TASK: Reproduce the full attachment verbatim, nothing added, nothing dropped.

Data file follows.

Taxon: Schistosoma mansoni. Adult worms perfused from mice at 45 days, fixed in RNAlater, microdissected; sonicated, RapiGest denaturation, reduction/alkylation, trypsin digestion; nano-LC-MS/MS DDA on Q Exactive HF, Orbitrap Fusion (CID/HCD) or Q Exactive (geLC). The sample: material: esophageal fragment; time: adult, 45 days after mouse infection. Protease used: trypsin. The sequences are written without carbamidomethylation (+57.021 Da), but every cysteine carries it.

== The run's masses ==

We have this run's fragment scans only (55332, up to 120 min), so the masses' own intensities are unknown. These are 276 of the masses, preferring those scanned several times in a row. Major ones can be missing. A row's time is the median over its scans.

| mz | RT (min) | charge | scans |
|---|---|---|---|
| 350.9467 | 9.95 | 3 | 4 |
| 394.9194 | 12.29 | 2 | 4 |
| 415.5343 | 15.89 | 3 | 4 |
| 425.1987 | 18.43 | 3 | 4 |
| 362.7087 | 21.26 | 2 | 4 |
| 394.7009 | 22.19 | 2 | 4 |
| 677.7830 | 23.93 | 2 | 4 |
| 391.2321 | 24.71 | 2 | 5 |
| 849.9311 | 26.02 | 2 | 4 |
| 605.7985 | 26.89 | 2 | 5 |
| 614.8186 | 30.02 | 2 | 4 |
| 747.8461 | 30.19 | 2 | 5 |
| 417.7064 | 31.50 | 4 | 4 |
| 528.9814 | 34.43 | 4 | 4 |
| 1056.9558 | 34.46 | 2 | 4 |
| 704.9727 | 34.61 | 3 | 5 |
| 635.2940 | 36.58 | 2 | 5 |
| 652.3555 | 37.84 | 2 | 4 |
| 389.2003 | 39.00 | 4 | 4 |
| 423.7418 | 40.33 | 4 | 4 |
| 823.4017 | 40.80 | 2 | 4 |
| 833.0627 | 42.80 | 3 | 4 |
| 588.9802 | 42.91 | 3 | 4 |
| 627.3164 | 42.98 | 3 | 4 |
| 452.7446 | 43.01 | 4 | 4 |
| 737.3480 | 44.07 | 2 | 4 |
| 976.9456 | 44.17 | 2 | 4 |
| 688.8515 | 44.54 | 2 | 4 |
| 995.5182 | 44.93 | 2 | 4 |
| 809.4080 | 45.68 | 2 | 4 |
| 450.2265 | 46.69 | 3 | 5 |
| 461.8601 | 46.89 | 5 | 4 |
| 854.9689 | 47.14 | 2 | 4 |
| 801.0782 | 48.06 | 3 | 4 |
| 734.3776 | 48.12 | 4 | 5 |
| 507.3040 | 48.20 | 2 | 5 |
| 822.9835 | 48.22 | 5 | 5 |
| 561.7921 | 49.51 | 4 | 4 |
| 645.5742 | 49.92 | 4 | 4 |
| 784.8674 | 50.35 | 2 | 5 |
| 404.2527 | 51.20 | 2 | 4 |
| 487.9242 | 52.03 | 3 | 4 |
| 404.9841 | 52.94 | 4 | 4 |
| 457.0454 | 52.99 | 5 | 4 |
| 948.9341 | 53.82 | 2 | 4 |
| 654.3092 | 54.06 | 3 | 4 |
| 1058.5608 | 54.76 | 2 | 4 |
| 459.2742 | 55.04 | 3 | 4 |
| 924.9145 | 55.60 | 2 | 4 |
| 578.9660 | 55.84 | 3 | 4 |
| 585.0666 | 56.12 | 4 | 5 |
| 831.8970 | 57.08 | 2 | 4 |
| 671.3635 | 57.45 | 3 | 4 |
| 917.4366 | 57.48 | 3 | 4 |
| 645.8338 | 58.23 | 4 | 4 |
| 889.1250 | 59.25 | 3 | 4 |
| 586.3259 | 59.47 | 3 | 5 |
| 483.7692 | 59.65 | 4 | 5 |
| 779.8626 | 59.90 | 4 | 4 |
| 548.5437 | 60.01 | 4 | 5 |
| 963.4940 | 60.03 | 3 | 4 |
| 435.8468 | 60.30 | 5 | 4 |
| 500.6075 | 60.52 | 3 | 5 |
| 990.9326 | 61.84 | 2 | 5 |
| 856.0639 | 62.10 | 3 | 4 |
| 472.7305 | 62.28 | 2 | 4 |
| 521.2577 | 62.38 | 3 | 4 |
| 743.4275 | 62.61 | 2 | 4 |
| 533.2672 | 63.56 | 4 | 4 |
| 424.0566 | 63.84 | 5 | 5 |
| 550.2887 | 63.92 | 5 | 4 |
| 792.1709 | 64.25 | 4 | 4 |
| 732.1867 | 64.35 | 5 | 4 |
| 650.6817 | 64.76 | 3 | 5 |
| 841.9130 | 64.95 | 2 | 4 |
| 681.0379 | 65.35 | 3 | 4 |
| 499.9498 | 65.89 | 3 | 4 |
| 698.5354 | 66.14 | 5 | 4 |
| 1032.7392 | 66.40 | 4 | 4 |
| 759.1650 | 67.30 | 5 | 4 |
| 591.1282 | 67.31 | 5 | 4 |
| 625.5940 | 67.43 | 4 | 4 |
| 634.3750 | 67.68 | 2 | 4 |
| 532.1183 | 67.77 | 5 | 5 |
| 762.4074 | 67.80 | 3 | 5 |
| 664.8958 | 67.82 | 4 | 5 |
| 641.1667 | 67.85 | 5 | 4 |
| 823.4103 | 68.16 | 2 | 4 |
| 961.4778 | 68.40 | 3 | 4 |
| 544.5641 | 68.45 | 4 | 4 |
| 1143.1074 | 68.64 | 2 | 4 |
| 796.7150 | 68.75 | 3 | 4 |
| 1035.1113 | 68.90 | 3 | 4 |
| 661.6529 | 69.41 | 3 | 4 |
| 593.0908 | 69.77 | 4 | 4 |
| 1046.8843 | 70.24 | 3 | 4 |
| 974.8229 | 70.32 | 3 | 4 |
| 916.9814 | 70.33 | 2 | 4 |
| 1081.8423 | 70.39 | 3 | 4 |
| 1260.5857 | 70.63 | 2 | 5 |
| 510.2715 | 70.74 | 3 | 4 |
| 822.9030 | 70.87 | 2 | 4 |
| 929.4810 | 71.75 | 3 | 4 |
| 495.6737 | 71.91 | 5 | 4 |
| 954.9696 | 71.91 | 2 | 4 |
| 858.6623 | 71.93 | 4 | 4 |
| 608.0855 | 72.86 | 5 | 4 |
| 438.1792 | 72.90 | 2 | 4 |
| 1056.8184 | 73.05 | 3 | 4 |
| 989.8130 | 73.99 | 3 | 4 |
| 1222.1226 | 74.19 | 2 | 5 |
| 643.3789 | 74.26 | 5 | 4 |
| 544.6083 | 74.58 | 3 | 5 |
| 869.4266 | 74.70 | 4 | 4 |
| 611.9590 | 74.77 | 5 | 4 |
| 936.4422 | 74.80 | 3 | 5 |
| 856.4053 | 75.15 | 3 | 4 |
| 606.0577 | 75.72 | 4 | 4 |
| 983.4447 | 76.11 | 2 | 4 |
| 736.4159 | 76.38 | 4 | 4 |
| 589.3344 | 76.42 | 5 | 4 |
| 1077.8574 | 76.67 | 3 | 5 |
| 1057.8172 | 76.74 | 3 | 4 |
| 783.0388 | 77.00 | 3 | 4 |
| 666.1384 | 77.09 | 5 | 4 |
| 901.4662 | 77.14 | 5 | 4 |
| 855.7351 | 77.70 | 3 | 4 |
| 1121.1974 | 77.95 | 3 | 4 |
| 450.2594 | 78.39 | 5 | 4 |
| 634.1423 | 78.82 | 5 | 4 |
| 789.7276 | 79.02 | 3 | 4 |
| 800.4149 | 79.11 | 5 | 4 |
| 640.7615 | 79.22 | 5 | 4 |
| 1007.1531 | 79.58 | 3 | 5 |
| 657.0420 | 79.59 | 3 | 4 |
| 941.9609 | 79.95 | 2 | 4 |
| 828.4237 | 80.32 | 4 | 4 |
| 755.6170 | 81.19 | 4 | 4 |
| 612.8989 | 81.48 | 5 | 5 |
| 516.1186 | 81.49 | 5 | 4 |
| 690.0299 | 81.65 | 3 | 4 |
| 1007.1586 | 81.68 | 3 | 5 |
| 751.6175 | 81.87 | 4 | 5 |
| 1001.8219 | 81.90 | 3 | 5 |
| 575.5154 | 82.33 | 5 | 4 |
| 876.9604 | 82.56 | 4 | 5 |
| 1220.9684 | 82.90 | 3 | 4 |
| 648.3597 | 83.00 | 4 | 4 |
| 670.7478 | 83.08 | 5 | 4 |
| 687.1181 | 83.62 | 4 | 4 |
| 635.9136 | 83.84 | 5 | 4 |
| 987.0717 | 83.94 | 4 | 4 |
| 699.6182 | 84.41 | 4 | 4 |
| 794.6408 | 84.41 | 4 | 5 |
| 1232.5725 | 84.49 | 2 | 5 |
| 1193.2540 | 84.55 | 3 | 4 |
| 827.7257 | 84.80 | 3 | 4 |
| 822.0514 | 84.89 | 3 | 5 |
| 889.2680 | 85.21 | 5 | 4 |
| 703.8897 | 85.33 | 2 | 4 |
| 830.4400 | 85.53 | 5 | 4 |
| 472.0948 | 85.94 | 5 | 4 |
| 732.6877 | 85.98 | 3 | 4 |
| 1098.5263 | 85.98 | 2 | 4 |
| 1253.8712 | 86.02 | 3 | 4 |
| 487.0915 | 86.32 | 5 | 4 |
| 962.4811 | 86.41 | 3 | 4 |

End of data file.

Taxon: Schistosoma mansoni. Adult worms perfused from mice at 45 days, fixed in RNAlater, microdissected; sonicated, RapiGest denaturation, reduction/alkylation, trypsin digestion; nano-LC-MS/MS DDA on Q Exactive HF, Orbitrap Fusion (CID/HCD) or Q Exactive (geLC). The sample: material: esophageal fragment; time: adult, 45 days after mouse infection. Protease used: trypsin. The sequences are written without carbamidomethylation (+57.021 Da), but every cysteine carries it.

== The run's masses ==

We have this run's fragment scans only (55332, up to 120 min), so the masses' own intensities are unknown. These are 276 of the masses, preferring those scanned several times in a row. Major ones can be missing. A row's time is the median over its scans.

| mz | RT (min) | charge | scans |
|---|---|---|---|
| 350.9467 | 9.95 | 3 | 4 |
| 394.9194 | 12.29 | 2 | 4 |
| 415.5343 | 15.89 | 3 | 4 |
| 425.1987 | 18.43 | 3 | 4 |
| 362.7087 | 21.26 | 2 | 4 |
| 394.7009 | 22.19 | 2 | 4 |
| 677.7830 | 23.93 | 2 | 4 |
| 391.2321 | 24.71 | 2 | 5 |
| 849.9311 | 26.02 | 2 | 4 |
| 605.7985 | 26.89 | 2 | 5 |
| 614.8186 | 30.02 | 2 | 4 |
| 747.8461 | 30.19 | 2 | 5 |
| 417.7064 | 31.50 | 4 | 4 |
| 528.9814 | 34.43 | 4 | 4 |
| 1056.9558 | 34.46 | 2 | 4 |
| 704.9727 | 34.61 | 3 | 5 |
| 635.2940 | 36.58 | 2 | 5 |
| 652.3555 | 37.84 | 2 | 4 |
| 389.2003 | 39.00 | 4 | 4 |
| 423.7418 | 40.33 | 4 | 4 |
| 823.4017 | 40.80 | 2 | 4 |
| 833.0627 | 42.80 | 3 | 4 |
| 588.9802 | 42.91 | 3 | 4 |
| 627.3164 | 42.98 | 3 | 4 |
| 452.7446 | 43.01 | 4 | 4 |
| 737.3480 | 44.07 | 2 | 4 |
| 976.9456 | 44.17 | 2 | 4 |
| 688.8515 | 44.54 | 2 | 4 |
| 995.5182 | 44.93 | 2 | 4 |
| 809.4080 | 45.68 | 2 | 4 |
| 450.2265 | 46.69 | 3 | 5 |
| 461.8601 | 46.89 | 5 | 4 |
| 854.9689 | 47.14 | 2 | 4 |
| 801.0782 | 48.06 | 3 | 4 |
| 734.3776 | 48.12 | 4 | 5 |
| 507.3040 | 48.20 | 2 | 5 |
| 822.9835 | 48.22 | 5 | 5 |
| 561.7921 | 49.51 | 4 | 4 |
| 645.5742 | 49.92 | 4 | 4 |
| 784.8674 | 50.35 | 2 | 5 |
| 404.2527 | 51.20 | 2 | 4 |
| 487.9242 | 52.03 | 3 | 4 |
| 404.9841 | 52.94 | 4 | 4 |
| 457.0454 | 52.99 | 5 | 4 |
| 948.9341 | 53.82 | 2 | 4 |
| 654.3092 | 54.06 | 3 | 4 |
| 1058.5608 | 54.76 | 2 | 4 |
| 459.2742 | 55.04 | 3 | 4 |
| 924.9145 | 55.60 | 2 | 4 |
| 578.9660 | 55.84 | 3 | 4 |
| 585.0666 | 56.12 | 4 | 5 |
| 831.8970 | 57.08 | 2 | 4 |
| 671.3635 | 57.45 | 3 | 4 |
| 917.4366 | 57.48 | 3 | 4 |
| 645.8338 | 58.23 | 4 | 4 |
| 889.1250 | 59.25 | 3 | 4 |
| 586.3259 | 59.47 | 3 | 5 |
| 483.7692 | 59.65 | 4 | 5 |
| 779.8626 | 59.90 | 4 | 4 |
| 548.5437 | 60.01 | 4 | 5 |
| 963.4940 | 60.03 | 3 | 4 |
| 435.8468 | 60.30 | 5 | 4 |
| 500.6075 | 60.52 | 3 | 5 |
| 990.9326 | 61.84 | 2 | 5 |
| 856.0639 | 62.10 | 3 | 4 |
| 472.7305 | 62.28 | 2 | 4 |
| 521.2577 | 62.38 | 3 | 4 |
| 743.4275 | 62.61 | 2 | 4 |
| 533.2672 | 63.56 | 4 | 4 |
| 424.0566 | 63.84 | 5 | 5 |
| 550.2887 | 63.92 | 5 | 4 |
| 792.1709 | 64.25 | 4 | 4 |
| 732.1867 | 64.35 | 5 | 4 |
| 650.6817 | 64.76 | 3 | 5 |
| 841.9130 | 64.95 | 2 | 4 |
| 681.0379 | 65.35 | 3 | 4 |
| 499.9498 | 65.89 | 3 | 4 |
| 698.5354 | 66.14 | 5 | 4 |
| 1032.7392 | 66.40 | 4 | 4 |
| 759.1650 | 67.30 | 5 | 4 |
| 591.1282 | 67.31 | 5 | 4 |
| 625.5940 | 67.43 | 4 | 4 |
| 634.3750 | 67.68 | 2 | 4 |
| 532.1183 | 67.77 | 5 | 5 |
| 762.4074 | 67.80 | 3 | 5 |
| 664.8958 | 67.82 | 4 | 5 |
| 641.1667 | 67.85 | 5 | 4 |
| 823.4103 | 68.16 | 2 | 4 |
| 961.4778 | 68.40 | 3 | 4 |
| 544.5641 | 68.45 | 4 | 4 |
| 1143.1074 | 68.64 | 2 | 4 |
| 796.7150 | 68.75 | 3 | 4 |
| 1035.1113 | 68.90 | 3 | 4 |
| 661.6529 | 69.41 | 3 | 4 |
| 593.0908 | 69.77 | 4 | 4 |
| 1046.8843 | 70.24 | 3 | 4 |
| 974.8229 | 70.32 | 3 | 4 |
| 916.9814 | 70.33 | 2 | 4 |
| 1081.8423 | 70.39 | 3 | 4 |
| 1260.5857 | 70.63 | 2 | 5 |
| 510.2715 | 70.74 | 3 | 4 |
| 822.9030 | 70.87 | 2 | 4 |
| 929.4810 | 71.75 | 3 | 4 |
| 495.6737 | 71.91 | 5 | 4 |
| 954.9696 | 71.91 | 2 | 4 |
| 858.6623 | 71.93 | 4 | 4 |
| 608.0855 | 72.86 | 5 | 4 |
| 438.1792 | 72.90 | 2 | 4 |
| 1056.8184 | 73.05 | 3 | 4 |
| 989.8130 | 73.99 | 3 | 4 |
| 1222.1226 | 74.19 | 2 | 5 |
| 643.3789 | 74.26 | 5 | 4 |
| 544.6083 | 74.58 | 3 | 5 |
| 869.4266 | 74.70 | 4 | 4 |
| 611.9590 | 74.77 | 5 | 4 |
| 936.4422 | 74.80 | 3 | 5 |
| 856.4053 | 75.15 | 3 | 4 |
| 606.0577 | 75.72 | 4 | 4 |
| 983.4447 | 76.11 | 2 | 4 |
| 736.4159 | 76.38 | 4 | 4 |
| 589.3344 | 76.42 | 5 | 4 |
| 1077.8574 | 76.67 | 3 | 5 |
| 1057.8172 | 76.74 | 3 | 4 |
| 783.0388 | 77.00 | 3 | 4 |
| 666.1384 | 77.09 | 5 | 4 |
| 901.4662 | 77.14 | 5 | 4 |
| 855.7351 | 77.70 | 3 | 4 |
| 1121.1974 | 77.95 | 3 | 4 |
| 450.2594 | 78.39 | 5 | 4 |
| 634.1423 | 78.82 | 5 | 4 |
| 789.7276 | 79.02 | 3 | 4 |
| 800.4149 | 79.11 | 5 | 4 |
| 640.7615 | 79.22 | 5 | 4 |
| 1007.1531 | 79.58 | 3 | 5 |
| 657.0420 | 79.59 | 3 | 4 |
| 941.9609 | 79.95 | 2 | 4 |
| 828.4237 | 80.32 | 4 | 4 |
| 755.6170 | 81.19 | 4 | 4 |
| 612.8989 | 81.48 | 5 | 5 |
| 516.1186 | 81.49 | 5 | 4 |
| 690.0299 | 81.65 | 3 | 4 |
| 1007.1586 | 81.68 | 3 | 5 |
| 751.6175 | 81.87 | 4 | 5 |
| 1001.8219 | 81.90 | 3 | 5 |
| 575.5154 | 82.33 | 5 | 4 |
| 876.9604 | 82.56 | 4 | 5 |
| 1220.9684 | 82.90 | 3 | 4 |
| 648.3597 | 83.00 | 4 | 4 |
| 670.7478 | 83.08 | 5 | 4 |
| 687.1181 | 83.62 | 4 | 4 |
| 635.9136 | 83.84 | 5 | 4 |
| 987.0717 | 83.94 | 4 | 4 |
| 699.6182 | 84.41 | 4 | 4 |
| 794.6408 | 84.41 | 4 | 5 |
| 1232.5725 | 84.49 | 2 | 5 |
| 1193.2540 | 84.55 | 3 | 4 |
| 827.7257 | 84.80 | 3 | 4 |
| 822.0514 | 84.89 | 3 | 5 |
| 889.2680 | 85.21 | 5 | 4 |
| 703.8897 | 85.33 | 2 | 4 |
| 830.4400 | 85.53 | 5 | 4 |
| 472.0948 | 85.94 | 5 | 4 |
| 732.6877 | 85.98 | 3 | 4 |
| 1098.5263 | 85.98 | 2 | 4 |
| 1253.8712 | 86.02 | 3 | 4 |
| 487.0915 | 86.32 | 5 | 4 |
| 962.4811 | 86.41 | 3 | 4 |